I drink Champagne when I’m happy, and when I’m sad. Sometimes I drink it when I’m alone. When I have company, I consider it obligatory. I trifle with it if I am not hungry and drink it when I am. Otherwise I never touch it ~ unless I’m thirsty
Lily Bollinger, of the Bollinger Champagne House (1899-1977)
Champagne, the most luxurious of drinks, began life as a still red wine – and a mediocre one at that. But in overcoming the challenges it presented, winemakers have created one of the world’s best-loved tipples
Any event worth celebrating will sparkle that much more with a glass of bubbly. Drinking Champagne means we’re attaching importance to the occasion – whether it’s a life-changing wedding, the annual Christmas celebrations, or simply an evening relaxing with friends to mark the end of a hard week at work.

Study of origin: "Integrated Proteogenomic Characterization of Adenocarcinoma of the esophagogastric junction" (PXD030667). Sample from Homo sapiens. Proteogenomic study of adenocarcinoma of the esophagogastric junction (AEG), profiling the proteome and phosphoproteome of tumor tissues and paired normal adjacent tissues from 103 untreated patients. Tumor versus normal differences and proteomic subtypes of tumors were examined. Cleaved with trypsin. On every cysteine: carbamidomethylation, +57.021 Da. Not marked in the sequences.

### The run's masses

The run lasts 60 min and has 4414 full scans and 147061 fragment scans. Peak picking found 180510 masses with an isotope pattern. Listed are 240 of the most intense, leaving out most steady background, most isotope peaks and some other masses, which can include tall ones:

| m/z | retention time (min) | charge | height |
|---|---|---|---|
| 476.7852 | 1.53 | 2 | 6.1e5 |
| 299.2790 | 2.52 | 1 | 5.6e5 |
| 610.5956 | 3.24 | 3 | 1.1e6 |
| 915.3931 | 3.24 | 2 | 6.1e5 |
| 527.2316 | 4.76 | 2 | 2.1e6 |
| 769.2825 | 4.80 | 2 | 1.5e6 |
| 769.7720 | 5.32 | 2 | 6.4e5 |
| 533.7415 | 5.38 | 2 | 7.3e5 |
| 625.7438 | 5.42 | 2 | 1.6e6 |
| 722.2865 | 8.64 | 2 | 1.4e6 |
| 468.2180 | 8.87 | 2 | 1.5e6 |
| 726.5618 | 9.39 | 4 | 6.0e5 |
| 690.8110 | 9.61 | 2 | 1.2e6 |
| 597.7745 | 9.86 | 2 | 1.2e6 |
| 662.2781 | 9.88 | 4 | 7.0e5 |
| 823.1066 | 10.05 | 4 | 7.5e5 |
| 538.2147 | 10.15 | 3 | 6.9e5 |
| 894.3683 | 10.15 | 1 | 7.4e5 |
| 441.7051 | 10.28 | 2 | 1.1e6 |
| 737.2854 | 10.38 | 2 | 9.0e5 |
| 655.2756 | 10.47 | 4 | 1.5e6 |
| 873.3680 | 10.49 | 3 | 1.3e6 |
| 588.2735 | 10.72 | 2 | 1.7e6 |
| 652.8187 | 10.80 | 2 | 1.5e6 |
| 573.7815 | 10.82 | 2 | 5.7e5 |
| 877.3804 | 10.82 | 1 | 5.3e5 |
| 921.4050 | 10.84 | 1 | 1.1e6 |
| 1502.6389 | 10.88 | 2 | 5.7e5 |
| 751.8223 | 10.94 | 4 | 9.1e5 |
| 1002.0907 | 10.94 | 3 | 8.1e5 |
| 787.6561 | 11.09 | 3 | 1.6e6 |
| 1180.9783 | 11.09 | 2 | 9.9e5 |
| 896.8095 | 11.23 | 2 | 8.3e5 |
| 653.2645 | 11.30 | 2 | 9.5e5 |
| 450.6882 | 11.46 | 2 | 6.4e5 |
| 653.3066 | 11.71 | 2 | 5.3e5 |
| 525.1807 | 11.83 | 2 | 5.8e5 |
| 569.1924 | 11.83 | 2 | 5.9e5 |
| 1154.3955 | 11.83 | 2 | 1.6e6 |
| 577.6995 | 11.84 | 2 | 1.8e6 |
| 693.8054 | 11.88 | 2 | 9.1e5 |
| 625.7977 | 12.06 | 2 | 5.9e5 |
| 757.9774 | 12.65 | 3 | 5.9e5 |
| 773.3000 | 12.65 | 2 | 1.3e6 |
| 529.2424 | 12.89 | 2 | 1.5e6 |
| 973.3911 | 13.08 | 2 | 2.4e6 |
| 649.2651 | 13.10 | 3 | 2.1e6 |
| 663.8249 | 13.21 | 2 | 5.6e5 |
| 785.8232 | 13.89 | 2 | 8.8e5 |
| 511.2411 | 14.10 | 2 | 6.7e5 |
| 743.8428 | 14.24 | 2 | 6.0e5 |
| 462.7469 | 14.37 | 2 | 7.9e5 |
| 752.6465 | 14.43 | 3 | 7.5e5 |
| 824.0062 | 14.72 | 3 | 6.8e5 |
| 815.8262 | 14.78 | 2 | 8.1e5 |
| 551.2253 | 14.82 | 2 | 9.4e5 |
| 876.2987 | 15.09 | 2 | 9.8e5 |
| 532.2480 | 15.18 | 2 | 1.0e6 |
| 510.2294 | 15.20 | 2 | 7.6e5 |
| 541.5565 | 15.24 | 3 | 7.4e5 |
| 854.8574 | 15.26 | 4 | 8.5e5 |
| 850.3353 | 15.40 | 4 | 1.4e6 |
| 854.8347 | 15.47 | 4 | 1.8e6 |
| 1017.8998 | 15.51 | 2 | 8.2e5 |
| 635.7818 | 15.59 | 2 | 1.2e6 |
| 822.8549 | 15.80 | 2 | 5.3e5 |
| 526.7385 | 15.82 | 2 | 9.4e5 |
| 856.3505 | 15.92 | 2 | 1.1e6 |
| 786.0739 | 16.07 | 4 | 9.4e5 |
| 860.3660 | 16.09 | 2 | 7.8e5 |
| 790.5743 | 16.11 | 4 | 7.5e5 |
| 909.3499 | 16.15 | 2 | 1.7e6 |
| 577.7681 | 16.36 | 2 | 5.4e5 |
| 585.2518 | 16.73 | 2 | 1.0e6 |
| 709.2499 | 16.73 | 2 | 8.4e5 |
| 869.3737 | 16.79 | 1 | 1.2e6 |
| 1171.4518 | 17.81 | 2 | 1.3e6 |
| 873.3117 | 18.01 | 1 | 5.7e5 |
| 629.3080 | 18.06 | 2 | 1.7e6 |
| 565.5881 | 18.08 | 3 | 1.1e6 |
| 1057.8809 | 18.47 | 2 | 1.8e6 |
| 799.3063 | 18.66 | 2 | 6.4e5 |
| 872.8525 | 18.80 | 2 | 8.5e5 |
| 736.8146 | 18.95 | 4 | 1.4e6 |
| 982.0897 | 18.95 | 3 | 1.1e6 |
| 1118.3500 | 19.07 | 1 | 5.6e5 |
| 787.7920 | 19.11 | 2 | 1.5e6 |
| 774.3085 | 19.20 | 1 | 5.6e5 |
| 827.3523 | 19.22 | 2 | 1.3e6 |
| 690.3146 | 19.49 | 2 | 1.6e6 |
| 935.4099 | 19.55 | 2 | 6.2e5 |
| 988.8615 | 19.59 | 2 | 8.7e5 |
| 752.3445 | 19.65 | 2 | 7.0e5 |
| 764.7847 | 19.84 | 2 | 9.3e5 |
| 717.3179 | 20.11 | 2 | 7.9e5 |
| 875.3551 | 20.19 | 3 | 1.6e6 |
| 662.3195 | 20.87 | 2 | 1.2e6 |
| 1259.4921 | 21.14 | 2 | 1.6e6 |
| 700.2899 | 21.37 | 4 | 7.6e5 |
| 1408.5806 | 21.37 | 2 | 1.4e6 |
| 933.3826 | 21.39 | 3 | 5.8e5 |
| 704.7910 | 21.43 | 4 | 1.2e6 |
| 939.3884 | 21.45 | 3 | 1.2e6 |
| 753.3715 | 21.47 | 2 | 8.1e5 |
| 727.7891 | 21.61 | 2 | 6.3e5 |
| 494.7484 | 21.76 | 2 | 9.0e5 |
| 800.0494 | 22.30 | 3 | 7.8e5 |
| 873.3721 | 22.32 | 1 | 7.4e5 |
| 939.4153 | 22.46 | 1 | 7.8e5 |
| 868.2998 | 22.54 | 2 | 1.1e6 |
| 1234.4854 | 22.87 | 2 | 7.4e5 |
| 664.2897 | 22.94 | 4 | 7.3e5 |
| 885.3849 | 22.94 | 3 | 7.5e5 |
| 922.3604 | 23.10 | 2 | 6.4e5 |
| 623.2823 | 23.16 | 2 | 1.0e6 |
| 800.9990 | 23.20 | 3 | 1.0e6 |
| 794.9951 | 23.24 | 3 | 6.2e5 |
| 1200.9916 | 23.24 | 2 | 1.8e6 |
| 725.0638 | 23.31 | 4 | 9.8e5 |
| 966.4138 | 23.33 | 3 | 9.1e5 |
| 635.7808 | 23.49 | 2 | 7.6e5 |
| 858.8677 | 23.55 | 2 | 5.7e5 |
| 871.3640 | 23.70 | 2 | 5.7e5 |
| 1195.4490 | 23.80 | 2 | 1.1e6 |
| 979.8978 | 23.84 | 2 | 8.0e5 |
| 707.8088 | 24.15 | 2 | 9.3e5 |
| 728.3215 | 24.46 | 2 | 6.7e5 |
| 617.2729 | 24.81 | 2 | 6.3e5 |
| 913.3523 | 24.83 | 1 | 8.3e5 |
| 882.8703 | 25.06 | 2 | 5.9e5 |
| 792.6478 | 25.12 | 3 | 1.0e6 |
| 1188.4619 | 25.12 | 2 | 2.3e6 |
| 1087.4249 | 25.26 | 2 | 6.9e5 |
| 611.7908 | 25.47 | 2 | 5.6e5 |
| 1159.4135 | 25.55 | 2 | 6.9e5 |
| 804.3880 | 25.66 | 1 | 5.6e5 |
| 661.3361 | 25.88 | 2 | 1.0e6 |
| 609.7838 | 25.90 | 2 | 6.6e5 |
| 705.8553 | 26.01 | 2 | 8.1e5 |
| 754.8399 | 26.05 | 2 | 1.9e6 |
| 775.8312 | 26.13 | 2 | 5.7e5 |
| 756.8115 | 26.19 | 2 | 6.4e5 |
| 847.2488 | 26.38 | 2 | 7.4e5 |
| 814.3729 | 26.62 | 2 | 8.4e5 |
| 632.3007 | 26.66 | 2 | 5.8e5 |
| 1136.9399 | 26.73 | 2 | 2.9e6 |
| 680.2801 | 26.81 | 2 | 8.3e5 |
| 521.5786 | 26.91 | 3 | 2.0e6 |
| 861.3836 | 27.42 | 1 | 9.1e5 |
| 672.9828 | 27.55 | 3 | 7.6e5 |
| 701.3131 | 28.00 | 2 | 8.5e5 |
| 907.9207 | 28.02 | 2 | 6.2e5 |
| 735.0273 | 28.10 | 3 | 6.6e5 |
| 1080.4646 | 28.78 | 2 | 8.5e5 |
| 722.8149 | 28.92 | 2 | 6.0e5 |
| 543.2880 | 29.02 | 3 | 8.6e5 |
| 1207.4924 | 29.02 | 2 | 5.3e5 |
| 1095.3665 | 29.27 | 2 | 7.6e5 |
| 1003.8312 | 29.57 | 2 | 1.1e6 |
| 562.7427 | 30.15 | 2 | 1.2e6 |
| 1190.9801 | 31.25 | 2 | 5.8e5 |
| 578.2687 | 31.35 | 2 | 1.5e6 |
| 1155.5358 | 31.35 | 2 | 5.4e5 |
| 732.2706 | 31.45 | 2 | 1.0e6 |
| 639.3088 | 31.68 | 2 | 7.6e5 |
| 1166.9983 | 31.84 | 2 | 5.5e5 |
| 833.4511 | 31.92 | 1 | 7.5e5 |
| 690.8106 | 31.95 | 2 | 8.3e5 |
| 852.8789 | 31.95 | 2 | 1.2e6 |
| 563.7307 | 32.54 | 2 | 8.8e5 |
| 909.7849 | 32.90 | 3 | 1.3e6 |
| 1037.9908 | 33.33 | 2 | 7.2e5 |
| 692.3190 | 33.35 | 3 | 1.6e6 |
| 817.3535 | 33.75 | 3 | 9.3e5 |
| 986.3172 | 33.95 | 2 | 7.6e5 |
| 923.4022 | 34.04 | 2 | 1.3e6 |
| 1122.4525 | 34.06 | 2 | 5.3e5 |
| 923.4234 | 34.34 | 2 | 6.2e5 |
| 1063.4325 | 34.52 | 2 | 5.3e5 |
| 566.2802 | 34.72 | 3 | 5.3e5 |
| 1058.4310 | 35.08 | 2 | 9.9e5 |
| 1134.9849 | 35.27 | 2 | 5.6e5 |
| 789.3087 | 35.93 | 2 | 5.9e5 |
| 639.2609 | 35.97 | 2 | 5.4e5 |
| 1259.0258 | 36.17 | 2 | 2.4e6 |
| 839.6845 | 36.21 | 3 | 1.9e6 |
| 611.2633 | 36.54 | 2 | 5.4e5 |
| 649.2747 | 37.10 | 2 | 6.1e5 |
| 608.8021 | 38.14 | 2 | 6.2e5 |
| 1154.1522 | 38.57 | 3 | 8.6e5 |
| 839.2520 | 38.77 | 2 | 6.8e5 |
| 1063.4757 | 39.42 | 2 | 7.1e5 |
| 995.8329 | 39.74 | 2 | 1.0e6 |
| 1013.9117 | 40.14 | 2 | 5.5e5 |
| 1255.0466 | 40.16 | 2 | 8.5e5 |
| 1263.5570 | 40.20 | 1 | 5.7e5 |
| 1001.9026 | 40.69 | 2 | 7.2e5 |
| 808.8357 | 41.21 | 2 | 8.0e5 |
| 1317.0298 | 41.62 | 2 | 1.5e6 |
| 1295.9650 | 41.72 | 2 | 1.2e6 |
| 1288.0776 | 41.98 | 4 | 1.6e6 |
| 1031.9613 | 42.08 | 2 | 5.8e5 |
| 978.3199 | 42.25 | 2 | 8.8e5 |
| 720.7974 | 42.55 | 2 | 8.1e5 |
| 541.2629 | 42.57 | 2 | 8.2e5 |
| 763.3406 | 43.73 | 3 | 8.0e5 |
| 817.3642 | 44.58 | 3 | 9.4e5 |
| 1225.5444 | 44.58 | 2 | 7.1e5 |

Champagne is the classiest of drinks (what else could launch a luxury liner?) – and has an illustrious history. Wine has been made in the Champagne area, some 145 kilometres east of Paris, since the early centuries AD. When the majestic Reims cathedral was built in the early 13th century, in the heart of Champagne, Reims became the major religious centre, with Catholic monks attending the vineyards and providing wine for religious occasions. Over the centuries, some two dozen kings were crowned in the cathedral and the local wine became known as ‘royal wine’.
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